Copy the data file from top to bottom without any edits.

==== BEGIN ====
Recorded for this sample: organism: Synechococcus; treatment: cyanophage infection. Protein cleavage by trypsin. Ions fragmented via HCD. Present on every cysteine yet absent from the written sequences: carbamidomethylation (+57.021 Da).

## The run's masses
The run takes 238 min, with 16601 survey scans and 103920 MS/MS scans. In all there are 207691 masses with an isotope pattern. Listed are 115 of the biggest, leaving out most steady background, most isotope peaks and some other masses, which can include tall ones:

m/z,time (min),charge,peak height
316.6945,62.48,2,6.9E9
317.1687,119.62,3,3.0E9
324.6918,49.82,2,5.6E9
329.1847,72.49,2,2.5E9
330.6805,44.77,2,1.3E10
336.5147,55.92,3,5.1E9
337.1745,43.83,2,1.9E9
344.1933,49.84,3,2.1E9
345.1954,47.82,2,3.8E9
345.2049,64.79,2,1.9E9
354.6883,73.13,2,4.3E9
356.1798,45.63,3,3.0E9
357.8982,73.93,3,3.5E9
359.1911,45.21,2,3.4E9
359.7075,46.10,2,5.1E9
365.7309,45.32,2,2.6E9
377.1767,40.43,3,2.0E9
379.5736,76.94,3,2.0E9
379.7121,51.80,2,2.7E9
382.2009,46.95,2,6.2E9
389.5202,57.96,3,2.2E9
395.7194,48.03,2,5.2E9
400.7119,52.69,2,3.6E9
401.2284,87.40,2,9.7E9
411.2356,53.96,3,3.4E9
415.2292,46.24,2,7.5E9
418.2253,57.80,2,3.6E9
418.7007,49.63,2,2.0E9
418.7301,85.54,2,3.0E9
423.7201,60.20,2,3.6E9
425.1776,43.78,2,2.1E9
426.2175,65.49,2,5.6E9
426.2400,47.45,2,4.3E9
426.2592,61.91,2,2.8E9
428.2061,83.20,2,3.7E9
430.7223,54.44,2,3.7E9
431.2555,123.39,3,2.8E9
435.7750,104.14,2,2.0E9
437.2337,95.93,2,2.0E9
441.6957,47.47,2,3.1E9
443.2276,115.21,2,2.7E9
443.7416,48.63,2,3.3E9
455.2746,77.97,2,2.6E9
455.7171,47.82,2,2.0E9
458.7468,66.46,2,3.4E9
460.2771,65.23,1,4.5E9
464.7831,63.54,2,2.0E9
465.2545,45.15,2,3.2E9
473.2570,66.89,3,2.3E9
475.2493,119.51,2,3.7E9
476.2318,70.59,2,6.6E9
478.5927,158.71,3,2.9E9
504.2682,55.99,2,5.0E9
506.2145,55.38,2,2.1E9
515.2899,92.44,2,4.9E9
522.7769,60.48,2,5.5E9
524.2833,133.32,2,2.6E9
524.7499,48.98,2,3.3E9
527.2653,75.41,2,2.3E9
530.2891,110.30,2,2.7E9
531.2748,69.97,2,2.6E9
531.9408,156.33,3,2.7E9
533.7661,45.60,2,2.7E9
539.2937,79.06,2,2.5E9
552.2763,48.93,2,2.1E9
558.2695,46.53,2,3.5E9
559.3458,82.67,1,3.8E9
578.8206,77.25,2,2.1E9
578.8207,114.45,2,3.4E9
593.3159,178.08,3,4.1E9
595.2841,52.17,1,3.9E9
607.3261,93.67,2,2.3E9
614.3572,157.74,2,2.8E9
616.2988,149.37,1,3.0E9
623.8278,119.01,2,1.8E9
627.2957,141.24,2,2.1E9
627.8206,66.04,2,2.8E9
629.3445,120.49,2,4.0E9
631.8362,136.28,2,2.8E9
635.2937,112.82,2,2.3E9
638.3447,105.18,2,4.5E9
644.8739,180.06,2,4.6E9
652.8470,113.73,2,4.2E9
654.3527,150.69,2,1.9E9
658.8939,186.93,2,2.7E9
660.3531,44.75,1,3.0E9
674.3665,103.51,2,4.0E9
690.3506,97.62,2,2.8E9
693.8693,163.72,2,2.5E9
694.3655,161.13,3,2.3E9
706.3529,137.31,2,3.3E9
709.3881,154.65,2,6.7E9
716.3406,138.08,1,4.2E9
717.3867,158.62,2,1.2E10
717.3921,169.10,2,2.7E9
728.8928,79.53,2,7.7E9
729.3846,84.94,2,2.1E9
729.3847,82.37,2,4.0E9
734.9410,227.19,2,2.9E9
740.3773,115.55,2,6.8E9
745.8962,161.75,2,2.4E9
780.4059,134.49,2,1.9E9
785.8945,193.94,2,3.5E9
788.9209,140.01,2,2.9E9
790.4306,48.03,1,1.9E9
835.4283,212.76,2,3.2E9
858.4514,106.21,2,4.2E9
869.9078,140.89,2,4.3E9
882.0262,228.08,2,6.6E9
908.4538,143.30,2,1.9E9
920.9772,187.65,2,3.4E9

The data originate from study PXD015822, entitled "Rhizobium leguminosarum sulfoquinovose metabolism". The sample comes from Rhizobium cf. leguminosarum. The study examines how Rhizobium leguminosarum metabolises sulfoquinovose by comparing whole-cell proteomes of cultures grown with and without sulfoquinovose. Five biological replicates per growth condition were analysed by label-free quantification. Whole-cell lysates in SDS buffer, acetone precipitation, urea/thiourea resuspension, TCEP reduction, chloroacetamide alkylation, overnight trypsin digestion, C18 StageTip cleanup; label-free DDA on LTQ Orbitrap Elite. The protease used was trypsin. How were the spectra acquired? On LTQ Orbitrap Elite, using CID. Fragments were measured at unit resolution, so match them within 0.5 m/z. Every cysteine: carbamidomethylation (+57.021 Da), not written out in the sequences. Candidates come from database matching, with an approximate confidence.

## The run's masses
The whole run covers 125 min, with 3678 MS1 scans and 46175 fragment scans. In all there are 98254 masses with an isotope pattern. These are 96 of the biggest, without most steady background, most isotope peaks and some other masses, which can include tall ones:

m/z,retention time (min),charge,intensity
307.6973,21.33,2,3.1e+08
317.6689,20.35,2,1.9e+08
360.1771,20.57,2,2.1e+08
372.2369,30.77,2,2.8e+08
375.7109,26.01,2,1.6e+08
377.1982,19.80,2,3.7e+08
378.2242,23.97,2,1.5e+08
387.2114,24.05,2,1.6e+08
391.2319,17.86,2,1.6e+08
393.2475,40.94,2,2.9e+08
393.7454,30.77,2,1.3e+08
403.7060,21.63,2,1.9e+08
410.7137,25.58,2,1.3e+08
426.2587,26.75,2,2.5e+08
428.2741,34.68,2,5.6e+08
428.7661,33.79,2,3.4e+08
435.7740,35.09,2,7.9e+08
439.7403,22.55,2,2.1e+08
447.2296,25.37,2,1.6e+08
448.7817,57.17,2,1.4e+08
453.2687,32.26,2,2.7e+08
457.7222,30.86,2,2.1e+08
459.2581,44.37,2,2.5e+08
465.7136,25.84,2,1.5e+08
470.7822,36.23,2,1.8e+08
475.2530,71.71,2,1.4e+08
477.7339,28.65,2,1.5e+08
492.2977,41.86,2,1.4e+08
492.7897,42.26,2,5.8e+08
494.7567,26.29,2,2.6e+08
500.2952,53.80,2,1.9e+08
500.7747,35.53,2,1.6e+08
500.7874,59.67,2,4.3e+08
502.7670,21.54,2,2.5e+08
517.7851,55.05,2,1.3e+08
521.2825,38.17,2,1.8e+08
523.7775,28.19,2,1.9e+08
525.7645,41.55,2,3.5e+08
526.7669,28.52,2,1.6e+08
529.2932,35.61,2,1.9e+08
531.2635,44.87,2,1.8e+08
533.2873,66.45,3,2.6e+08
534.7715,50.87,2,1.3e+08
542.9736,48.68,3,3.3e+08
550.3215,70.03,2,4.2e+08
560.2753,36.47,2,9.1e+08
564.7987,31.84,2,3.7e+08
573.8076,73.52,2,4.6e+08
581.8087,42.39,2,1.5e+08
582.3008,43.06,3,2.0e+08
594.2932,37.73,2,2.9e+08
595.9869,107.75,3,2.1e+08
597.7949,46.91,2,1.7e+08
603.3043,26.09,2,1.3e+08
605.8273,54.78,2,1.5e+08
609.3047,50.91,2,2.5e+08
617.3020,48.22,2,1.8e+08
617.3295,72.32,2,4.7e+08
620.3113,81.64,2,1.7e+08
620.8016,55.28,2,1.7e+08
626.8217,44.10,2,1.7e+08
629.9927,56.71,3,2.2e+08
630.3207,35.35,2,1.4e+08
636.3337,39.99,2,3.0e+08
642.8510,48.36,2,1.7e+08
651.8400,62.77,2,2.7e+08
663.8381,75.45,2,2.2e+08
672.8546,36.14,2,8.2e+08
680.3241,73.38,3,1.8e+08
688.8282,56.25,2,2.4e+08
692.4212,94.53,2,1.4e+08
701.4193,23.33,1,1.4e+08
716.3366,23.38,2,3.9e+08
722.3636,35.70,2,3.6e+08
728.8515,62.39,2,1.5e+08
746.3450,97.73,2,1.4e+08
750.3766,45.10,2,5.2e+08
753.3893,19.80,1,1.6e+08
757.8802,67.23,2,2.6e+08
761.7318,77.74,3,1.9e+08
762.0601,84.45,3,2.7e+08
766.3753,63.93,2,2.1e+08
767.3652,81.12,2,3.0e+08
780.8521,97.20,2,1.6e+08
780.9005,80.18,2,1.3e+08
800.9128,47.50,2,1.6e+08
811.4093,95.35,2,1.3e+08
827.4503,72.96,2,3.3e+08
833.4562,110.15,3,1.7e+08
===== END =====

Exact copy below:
Recorded for this sample: organism: Synechococcus; treatment: cyanophage infection. Protein cleavage by trypsin. Ions fragmented via HCD. Present on every cysteine yet absent from the written sequences: carbamidomethylation (+57.021 Da).

## The run's masses
The run takes 238 min, with 16601 survey scans and 103920 MS/MS scans. In all there are 207691 masses with an isotope pattern. Listed are 115 of the biggest, leaving out most steady background, most isotope peaks and some other masses, which can include tall ones:

m/z,time (min),charge,peak height
316.6945,62.48,2,6.9E9
317.1687,119.62,3,3.0E9
324.6918,49.82,2,5.6E9
329.1847,72.49,2,2.5E9
330.6805,44.77,2,1.3E10
336.5147,55.92,3,5.1E9
337.1745,43.83,2,1.9E9
344.1933,49.84,3,2.1E9
345.1954,47.82,2,3.8E9
345.2049,64.79,2,1.9E9
354.6883,73.13,2,4.3E9
356.1798,45.63,3,3.0E9
357.8982,73.93,3,3.5E9
359.1911,45.21,2,3.4E9
359.7075,46.10,2,5.1E9
365.7309,45.32,2,2.6E9
377.1767,40.43,3,2.0E9
379.5736,76.94,3,2.0E9
379.7121,51.80,2,2.7E9
382.2009,46.95,2,6.2E9
389.5202,57.96,3,2.2E9
395.7194,48.03,2,5.2E9
400.7119,52.69,2,3.6E9
401.2284,87.40,2,9.7E9
411.2356,53.96,3,3.4E9
415.2292,46.24,2,7.5E9
418.2253,57.80,2,3.6E9
418.7007,49.63,2,2.0E9
418.7301,85.54,2,3.0E9
423.7201,60.20,2,3.6E9
425.1776,43.78,2,2.1E9
426.2175,65.49,2,5.6E9
426.2400,47.45,2,4.3E9
426.2592,61.91,2,2.8E9
428.2061,83.20,2,3.7E9
430.7223,54.44,2,3.7E9
431.2555,123.39,3,2.8E9
435.7750,104.14,2,2.0E9
437.2337,95.93,2,2.0E9
441.6957,47.47,2,3.1E9
443.2276,115.21,2,2.7E9
443.7416,48.63,2,3.3E9
455.2746,77.97,2,2.6E9
455.7171,47.82,2,2.0E9
458.7468,66.46,2,3.4E9
460.2771,65.23,1,4.5E9
464.7831,63.54,2,2.0E9
465.2545,45.15,2,3.2E9
473.2570,66.89,3,2.3E9
475.2493,119.51,2,3.7E9
476.2318,70.59,2,6.6E9
478.5927,158.71,3,2.9E9
504.2682,55.99,2,5.0E9
506.2145,55.38,2,2.1E9
515.2899,92.44,2,4.9E9
522.7769,60.48,2,5.5E9
524.2833,133.32,2,2.6E9
524.7499,48.98,2,3.3E9
527.2653,75.41,2,2.3E9
530.2891,110.30,2,2.7E9
531.2748,69.97,2,2.6E9
531.9408,156.33,3,2.7E9
533.7661,45.60,2,2.7E9
539.2937,79.06,2,2.5E9
552.2763,48.93,2,2.1E9
558.2695,46.53,2,3.5E9
559.3458,82.67,1,3.8E9
578.8206,77.25,2,2.1E9
578.8207,114.45,2,3.4E9
593.3159,178.08,3,4.1E9
595.2841,52.17,1,3.9E9
607.3261,93.67,2,2.3E9
614.3572,157.74,2,2.8E9
616.2988,149.37,1,3.0E9
623.8278,119.01,2,1.8E9
627.2957,141.24,2,2.1E9
627.8206,66.04,2,2.8E9
629.3445,120.49,2,4.0E9
631.8362,136.28,2,2.8E9
635.2937,112.82,2,2.3E9
638.3447,105.18,2,4.5E9
644.8739,180.06,2,4.6E9
652.8470,113.73,2,4.2E9
654.3527,150.69,2,1.9E9
658.8939,186.93,2,2.7E9
660.3531,44.75,1,3.0E9
674.3665,103.51,2,4.0E9
690.3506,97.62,2,2.8E9
693.8693,163.72,2,2.5E9
694.3655,161.13,3,2.3E9
706.3529,137.31,2,3.3E9
709.3881,154.65,2,6.7E9
716.3406,138.08,1,4.2E9
717.3867,158.62,2,1.2E10
717.3921,169.10,2,2.7E9
728.8928,79.53,2,7.7E9
729.3846,84.94,2,2.1E9
729.3847,82.37,2,4.0E9
734.9410,227.19,2,2.9E9
740.3773,115.55,2,6.8E9
745.8962,161.75,2,2.4E9
780.4059,134.49,2,1.9E9
785.8945,193.94,2,3.5E9
788.9209,140.01,2,2.9E9
790.4306,48.03,1,1.9E9
835.4283,212.76,2,3.2E9
858.4514,106.21,2,4.2E9
869.9078,140.89,2,4.3E9
882.0262,228.08,2,6.6E9
908.4538,143.30,2,1.9E9
920.9772,187.65,2,3.4E9

The data originate from study PXD015822, entitled "Rhizobium leguminosarum sulfoquinovose metabolism". The sample comes from Rhizobium cf. leguminosarum. The study examines how Rhizobium leguminosarum metabolises sulfoquinovose by comparing whole-cell proteomes of cultures grown with and without sulfoquinovose. Five biological replicates per growth condition were analysed by label-free quantification. Whole-cell lysates in SDS buffer, acetone precipitation, urea/thiourea resuspension, TCEP reduction, chloroacetamide alkylation, overnight trypsin digestion, C18 StageTip cleanup; label-free DDA on LTQ Orbitrap Elite. The protease used was trypsin. How were the spectra acquired? On LTQ Orbitrap Elite, using CID. Fragments were measured at unit resolution, so match them within 0.5 m/z. Every cysteine: carbamidomethylation (+57.021 Da), not written out in the sequences. Candidates come from database matching, with an approximate confidence.

## The run's masses
The whole run covers 125 min, with 3678 MS1 scans and 46175 fragment scans. In all there are 98254 masses with an isotope pattern. These are 96 of the biggest, without most steady background, most isotope peaks and some other masses, which can include tall ones:

m/z,retention time (min),charge,intensity
307.6973,21.33,2,3.1e+08
317.6689,20.35,2,1.9e+08
360.1771,20.57,2,2.1e+08
372.2369,30.77,2,2.8e+08
375.7109,26.01,2,1.6e+08
377.1982,19.80,2,3.7e+08
378.2242,23.97,2,1.5e+08
387.2114,24.05,2,1.6e+08
391.2319,17.86,2,1.6e+08
393.2475,40.94,2,2.9e+08
393.7454,30.77,2,1.3e+08
403.7060,21.63,2,1.9e+08
410.7137,25.58,2,1.3e+08
426.2587,26.75,2,2.5e+08
428.2741,34.68,2,5.6e+08
428.7661,33.79,2,3.4e+08
435.7740,35.09,2,7.9e+08
439.7403,22.55,2,2.1e+08
447.2296,25.37,2,1.6e+08
448.7817,57.17,2,1.4e+08
453.2687,32.26,2,2.7e+08
457.7222,30.86,2,2.1e+08
459.2581,44.37,2,2.5e+08
465.7136,25.84,2,1.5e+08
470.7822,36.23,2,1.8e+08
475.2530,71.71,2,1.4e+08
477.7339,28.65,2,1.5e+08
492.2977,41.86,2,1.4e+08
492.7897,42.26,2,5.8e+08
494.7567,26.29,2,2.6e+08
500.2952,53.80,2,1.9e+08
500.7747,35.53,2,1.6e+08
500.7874,59.67,2,4.3e+08
502.7670,21.54,2,2.5e+08
517.7851,55.05,2,1.3e+08
521.2825,38.17,2,1.8e+08
523.7775,28.19,2,1.9e+08
525.7645,41.55,2,3.5e+08
526.7669,28.52,2,1.6e+08
529.2932,35.61,2,1.9e+08
531.2635,44.87,2,1.8e+08
533.2873,66.45,3,2.6e+08
534.7715,50.87,2,1.3e+08
542.9736,48.68,3,3.3e+08
550.3215,70.03,2,4.2e+08
560.2753,36.47,2,9.1e+08
564.7987,31.84,2,3.7e+08
573.8076,73.52,2,4.6e+08
581.8087,42.39,2,1.5e+08
582.3008,43.06,3,2.0e+08
594.2932,37.73,2,2.9e+08
595.9869,107.75,3,2.1e+08
597.7949,46.91,2,1.7e+08
603.3043,26.09,2,1.3e+08
605.8273,54.78,2,1.5e+08
609.3047,50.91,2,2.5e+08
617.3020,48.22,2,1.8e+08
617.3295,72.32,2,4.7e+08
620.3113,81.64,2,1.7e+08
620.8016,55.28,2,1.7e+08
626.8217,44.10,2,1.7e+08
629.9927,56.71,3,2.2e+08
630.3207,35.35,2,1.4e+08
636.3337,39.99,2,3.0e+08
642.8510,48.36,2,1.7e+08
651.8400,62.77,2,2.7e+08
663.8381,75.45,2,2.2e+08
672.8546,36.14,2,8.2e+08
680.3241,73.38,3,1.8e+08
688.8282,56.25,2,2.4e+08
692.4212,94.53,2,1.4e+08
701.4193,23.33,1,1.4e+08
716.3366,23.38,2,3.9e+08
722.3636,35.70,2,3.6e+08
728.8515,62.39,2,1.5e+08
746.3450,97.73,2,1.4e+08
750.3766,45.10,2,5.2e+08
753.3893,19.80,1,1.6e+08
757.8802,67.23,2,2.6e+08
761.7318,77.74,3,1.9e+08
762.0601,84.45,3,2.7e+08
766.3753,63.93,2,2.1e+08
767.3652,81.12,2,3.0e+08
780.8521,97.20,2,1.6e+08
780.9005,80.18,2,1.3e+08
800.9128,47.50,2,1.6e+08
811.4093,95.35,2,1.3e+08
827.4503,72.96,2,3.3e+08
833.4562,110.15,3,1.7e+08